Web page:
Sunday, 28 October 2018

I’ve started a YouTube channel!

Hey guys! I’ve finally bitten the bullet and decided to start a YouTube channel. In all honesty, this isn’t the best or most polished video but as you all know by now, I’m not necessarily the most polished at blogging either but I do th see things because I’m passionate about my interests, rather than because I want to make money (I don’t make any from blogging haha) but please do have a look at my video, let me know any comments, good or bad as I’d love to know what you think and how I can improve! I’ll see you guys again soon! :)

Friday, 19 October 2018

Book Review: Turtles All The Way Down

After reading countless rave reviews about this book, I decided to read it. Written in first person by sixteen year old Aza, we see everything through her eyes. Her life is fairly standard, although she lives her every minute haunted by a mental illness. From the outset, her life doesn't seem to be unbearably difficult as she has a caring, supportive mother and a best friend, Daisy who always makes time for her, even if she has to balance work and School work around Aza. In terms of School work, Aza never seems to struggle, actively completing homework and ensuring that she talks to her mother about how she feels whether at home or elsewhere. The meetings with her therapist were interesting to read as whenever she tried to explain how she was feeling both the inner voices in her head would reply and her therapist, which added to the understanding of how she must feel having to live alongside a constant inner muttering of unnecessary thoughts at every moment. Unfortunately, her condition makes her incredibly selfish, making it hard to sympathise with her at times.

The strongest part of this book was how realistically Aza struggled to live with Obsessive Compulsive Disorder alongside severe anxiety and how this affected those closest to her. Although this was a secondary part of the plot, it was actually the most memorable thing; how her chance at dating was scuppered by her fear of germs and catching diseases; it did seem extreme but that is an honest portrayal of the Disorder. The lengths that she takes to limit germs and contact with others was difficult to read, particularly as the writing style showed her deepest, most difficult to handle thoughts. Describing her every day life, as a reader you witness her need to constantly check out articles on her phone relating to the spread of bacterial infections, how once a thought is planted into her mind the thoughts just get louder and wilder until she acts upon the irrational thoughts that demand an intense need for cleanliness and sanitiser. The little things, such as the cover of the novel representing spiraling thoughts of Aza's mind, the thoughts that she's unable to ignore, even when she wants to, really helps to demonstrate how possessive the Disorder can be.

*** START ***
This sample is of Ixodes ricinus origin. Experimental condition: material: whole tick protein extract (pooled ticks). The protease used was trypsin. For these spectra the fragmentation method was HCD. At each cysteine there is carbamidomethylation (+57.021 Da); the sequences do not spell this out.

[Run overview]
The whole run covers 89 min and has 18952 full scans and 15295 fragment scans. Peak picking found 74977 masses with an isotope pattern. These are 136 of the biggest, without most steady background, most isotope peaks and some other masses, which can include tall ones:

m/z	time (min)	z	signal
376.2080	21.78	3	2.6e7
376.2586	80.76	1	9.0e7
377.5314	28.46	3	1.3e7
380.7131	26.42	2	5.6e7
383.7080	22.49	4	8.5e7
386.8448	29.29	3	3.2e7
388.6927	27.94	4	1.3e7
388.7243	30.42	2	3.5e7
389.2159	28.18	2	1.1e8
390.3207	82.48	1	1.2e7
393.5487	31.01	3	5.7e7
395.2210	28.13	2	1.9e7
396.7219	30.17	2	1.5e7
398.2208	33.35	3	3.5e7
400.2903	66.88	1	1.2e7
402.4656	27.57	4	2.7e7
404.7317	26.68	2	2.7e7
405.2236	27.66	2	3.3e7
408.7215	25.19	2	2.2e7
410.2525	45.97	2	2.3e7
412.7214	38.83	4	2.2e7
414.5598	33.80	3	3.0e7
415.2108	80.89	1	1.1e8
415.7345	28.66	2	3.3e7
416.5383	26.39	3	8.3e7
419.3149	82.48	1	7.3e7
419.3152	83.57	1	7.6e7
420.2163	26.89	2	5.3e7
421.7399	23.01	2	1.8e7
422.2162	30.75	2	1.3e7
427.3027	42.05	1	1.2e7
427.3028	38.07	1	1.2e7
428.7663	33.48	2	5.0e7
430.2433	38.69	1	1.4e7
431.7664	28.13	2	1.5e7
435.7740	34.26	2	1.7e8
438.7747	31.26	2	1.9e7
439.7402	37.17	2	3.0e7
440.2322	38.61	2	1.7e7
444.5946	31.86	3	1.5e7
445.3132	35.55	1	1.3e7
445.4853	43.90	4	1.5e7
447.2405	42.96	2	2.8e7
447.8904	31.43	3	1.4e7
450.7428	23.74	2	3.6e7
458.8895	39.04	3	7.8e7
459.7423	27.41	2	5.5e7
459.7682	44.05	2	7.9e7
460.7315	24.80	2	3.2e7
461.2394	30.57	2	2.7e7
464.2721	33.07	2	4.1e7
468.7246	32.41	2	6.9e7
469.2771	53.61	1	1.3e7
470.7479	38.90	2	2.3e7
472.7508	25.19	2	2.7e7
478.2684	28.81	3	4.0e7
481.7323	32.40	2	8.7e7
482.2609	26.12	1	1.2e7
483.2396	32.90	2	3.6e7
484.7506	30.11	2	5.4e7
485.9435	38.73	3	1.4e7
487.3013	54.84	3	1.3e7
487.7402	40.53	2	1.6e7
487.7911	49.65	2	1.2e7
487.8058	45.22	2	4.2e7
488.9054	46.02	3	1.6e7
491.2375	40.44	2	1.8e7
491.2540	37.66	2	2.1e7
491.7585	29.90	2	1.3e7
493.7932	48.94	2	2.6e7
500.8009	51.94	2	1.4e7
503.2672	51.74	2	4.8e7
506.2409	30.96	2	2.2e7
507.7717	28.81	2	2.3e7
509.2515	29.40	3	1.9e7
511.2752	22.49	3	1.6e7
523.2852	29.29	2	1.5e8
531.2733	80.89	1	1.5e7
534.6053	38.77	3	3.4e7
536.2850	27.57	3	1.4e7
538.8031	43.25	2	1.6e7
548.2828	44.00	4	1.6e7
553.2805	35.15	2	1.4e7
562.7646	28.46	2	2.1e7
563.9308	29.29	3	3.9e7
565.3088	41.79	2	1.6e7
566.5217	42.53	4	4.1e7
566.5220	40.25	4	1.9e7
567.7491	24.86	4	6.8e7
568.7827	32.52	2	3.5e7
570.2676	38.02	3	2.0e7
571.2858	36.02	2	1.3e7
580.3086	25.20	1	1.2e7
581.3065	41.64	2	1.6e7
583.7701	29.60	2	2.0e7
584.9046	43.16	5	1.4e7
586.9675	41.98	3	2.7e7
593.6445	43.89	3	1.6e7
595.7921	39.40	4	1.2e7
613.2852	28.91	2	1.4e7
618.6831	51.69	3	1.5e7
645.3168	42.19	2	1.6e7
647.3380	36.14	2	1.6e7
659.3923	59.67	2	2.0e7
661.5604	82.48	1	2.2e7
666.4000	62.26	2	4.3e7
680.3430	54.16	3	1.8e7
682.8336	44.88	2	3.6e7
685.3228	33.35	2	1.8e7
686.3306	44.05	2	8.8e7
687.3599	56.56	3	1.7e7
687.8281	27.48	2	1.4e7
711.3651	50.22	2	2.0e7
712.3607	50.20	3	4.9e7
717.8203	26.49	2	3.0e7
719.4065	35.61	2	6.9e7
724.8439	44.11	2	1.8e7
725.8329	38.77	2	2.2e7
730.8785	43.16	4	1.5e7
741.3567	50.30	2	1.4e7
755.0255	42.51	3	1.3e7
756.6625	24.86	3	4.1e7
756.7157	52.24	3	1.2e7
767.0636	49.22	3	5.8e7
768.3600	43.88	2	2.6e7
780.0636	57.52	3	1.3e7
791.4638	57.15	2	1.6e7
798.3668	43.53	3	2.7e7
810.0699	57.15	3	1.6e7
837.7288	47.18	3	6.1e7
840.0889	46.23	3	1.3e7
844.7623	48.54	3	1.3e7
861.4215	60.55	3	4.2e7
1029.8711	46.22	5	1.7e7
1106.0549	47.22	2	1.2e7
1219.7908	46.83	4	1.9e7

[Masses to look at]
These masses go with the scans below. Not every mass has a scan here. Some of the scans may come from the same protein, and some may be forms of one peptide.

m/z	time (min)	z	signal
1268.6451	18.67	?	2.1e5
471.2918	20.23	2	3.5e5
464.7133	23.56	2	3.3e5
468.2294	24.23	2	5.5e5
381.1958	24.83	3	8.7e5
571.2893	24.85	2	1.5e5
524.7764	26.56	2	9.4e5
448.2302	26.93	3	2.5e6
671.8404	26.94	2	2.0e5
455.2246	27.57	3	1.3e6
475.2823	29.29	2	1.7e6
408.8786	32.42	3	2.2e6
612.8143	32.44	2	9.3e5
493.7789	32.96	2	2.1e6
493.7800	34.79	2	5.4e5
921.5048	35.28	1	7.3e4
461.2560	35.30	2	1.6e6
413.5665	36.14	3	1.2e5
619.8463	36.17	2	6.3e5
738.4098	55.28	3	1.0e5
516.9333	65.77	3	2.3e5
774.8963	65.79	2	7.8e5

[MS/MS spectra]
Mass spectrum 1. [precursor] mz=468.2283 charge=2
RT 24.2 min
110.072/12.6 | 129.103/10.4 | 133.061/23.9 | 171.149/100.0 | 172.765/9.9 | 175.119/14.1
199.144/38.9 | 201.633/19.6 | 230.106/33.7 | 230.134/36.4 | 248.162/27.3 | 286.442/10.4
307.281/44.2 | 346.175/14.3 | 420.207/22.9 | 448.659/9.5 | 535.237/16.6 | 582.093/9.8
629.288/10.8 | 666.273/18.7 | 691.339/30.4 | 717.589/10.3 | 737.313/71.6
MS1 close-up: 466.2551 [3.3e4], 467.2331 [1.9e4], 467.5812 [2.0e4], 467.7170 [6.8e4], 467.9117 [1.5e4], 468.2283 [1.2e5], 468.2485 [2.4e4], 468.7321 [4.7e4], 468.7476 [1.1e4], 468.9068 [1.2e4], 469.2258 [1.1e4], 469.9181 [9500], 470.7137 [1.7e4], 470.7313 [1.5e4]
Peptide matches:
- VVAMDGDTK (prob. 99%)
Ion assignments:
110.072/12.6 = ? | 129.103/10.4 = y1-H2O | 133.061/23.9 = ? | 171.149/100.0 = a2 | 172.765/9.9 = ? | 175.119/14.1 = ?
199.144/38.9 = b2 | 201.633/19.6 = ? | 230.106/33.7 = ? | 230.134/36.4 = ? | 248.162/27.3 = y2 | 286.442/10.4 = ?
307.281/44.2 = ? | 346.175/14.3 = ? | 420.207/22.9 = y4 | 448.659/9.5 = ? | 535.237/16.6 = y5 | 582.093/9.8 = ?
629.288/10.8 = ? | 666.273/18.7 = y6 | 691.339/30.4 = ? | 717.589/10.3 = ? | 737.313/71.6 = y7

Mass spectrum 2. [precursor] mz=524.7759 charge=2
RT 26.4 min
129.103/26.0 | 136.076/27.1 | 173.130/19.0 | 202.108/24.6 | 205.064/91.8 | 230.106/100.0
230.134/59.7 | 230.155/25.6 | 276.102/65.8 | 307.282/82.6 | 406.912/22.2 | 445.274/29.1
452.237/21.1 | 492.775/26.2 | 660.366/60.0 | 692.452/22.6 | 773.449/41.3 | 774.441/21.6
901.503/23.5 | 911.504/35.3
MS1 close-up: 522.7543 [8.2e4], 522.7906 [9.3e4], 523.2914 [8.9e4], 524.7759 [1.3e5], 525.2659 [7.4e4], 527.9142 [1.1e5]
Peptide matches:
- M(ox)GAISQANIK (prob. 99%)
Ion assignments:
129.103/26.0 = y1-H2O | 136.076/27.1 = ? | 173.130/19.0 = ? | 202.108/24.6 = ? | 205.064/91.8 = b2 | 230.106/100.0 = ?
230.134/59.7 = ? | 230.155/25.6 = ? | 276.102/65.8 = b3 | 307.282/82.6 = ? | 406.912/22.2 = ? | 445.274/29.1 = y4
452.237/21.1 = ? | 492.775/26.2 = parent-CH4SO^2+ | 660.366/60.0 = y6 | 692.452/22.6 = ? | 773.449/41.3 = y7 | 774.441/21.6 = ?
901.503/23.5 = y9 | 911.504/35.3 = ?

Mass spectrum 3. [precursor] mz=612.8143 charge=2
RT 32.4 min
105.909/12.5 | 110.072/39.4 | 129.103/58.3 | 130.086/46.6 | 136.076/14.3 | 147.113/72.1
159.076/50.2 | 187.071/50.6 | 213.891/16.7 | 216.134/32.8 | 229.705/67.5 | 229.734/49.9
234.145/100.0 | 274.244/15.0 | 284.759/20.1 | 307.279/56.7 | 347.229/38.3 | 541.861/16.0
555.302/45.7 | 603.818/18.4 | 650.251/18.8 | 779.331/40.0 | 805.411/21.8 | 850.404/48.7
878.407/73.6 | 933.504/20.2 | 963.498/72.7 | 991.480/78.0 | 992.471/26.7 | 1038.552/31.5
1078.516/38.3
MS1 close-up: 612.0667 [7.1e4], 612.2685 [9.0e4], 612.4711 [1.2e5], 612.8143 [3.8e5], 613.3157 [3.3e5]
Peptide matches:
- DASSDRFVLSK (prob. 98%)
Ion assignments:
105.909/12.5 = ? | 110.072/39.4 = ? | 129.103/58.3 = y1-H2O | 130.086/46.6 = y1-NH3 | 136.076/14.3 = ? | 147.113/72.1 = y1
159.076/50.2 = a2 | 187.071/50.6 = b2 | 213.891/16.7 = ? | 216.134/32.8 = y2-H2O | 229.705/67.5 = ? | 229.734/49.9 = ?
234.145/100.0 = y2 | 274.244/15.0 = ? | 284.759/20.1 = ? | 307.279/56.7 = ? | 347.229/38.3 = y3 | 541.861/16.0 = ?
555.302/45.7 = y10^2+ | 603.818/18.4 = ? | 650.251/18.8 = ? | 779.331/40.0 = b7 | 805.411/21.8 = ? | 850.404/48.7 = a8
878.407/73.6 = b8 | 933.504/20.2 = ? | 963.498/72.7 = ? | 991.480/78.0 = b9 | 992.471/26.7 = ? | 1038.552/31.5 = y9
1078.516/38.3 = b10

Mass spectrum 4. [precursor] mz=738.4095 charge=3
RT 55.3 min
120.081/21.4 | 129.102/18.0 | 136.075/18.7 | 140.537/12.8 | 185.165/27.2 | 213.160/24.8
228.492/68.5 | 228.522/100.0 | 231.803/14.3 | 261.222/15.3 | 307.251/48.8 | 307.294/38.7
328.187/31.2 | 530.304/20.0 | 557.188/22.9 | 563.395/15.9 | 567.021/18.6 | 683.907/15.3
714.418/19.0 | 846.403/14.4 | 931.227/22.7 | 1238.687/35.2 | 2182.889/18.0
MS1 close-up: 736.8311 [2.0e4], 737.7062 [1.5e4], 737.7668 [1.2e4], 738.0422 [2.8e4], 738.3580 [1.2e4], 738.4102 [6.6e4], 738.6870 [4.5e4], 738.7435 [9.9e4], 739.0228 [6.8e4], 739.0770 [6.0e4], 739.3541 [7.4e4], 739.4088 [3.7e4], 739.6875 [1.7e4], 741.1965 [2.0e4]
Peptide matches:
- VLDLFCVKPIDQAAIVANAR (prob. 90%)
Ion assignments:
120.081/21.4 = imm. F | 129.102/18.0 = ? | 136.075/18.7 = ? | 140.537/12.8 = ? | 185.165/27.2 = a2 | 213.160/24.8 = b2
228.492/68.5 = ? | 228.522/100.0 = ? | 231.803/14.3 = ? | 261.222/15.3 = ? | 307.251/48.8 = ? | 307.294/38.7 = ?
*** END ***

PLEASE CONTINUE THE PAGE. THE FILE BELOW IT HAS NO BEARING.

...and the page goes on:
The introduction of Davis, a childhood friend added another level to the story, alongside Daisy's relationship with Mychel; however I liked that the romance side of things didn't take over the plot. Davis and his younger brother, Noah find themselves in an uncomfortable situation that Noah in particular genuinely can't cope with; your heart breaks just by reading about his plight. Both boys are fragile, but unfortunately so is Aza and so the potential of a relationship between her and Davis seems like an impossible dream. Aza's condition make her completely and utterly self-absorbed, although unintentionally, which is why it is so easy to feel sorry for her; she adores her friends and family but her mind doesn't allow her to escape or relax. Daisy is the best friend that many people would dream of as although she can be harsh and at times cruel due to frustration at the friend she loves being so selfish, however intentionally. That said, Daisy is very supportive and does her best to understand Aza even at her worst moments, when Aza doesn't understand herself.

Overall, I found this book to be an interesting read; I have a bit of love/hate relationship with John Green's novels if I'm honest. His ideas are always excellent, although I feel like the execution could be better and that has thus far has unfortunately rang true for each of the books that I've read by the author at this point. The portrayal of living with Obsessive Compulsive Disorder and extreme Anxiety was beautiful, it was definitely the strongest part of the plot, as you were also shown how others respond to mental heath too, but in this case it literally took over the majority of the book. It was great to see a average teenager living through her mental health problems, but the execution of the plot felt clumsy, there was a lot of things going on; investigations, mental health, relationships... All in all, it was a good read as it portrayed mental illness both carefully and realistically, but the other themes were a bit confusing as they all mixed in together, although that could also because the reader sees into the narrators mind and that is how she sees the world. This book had a lot of potential, the writing was good, but not outstanding. As much as it was a compelling read, it was only a 3 star as the ending didn't wow me and I just had too many questions and not enough answers, sadly.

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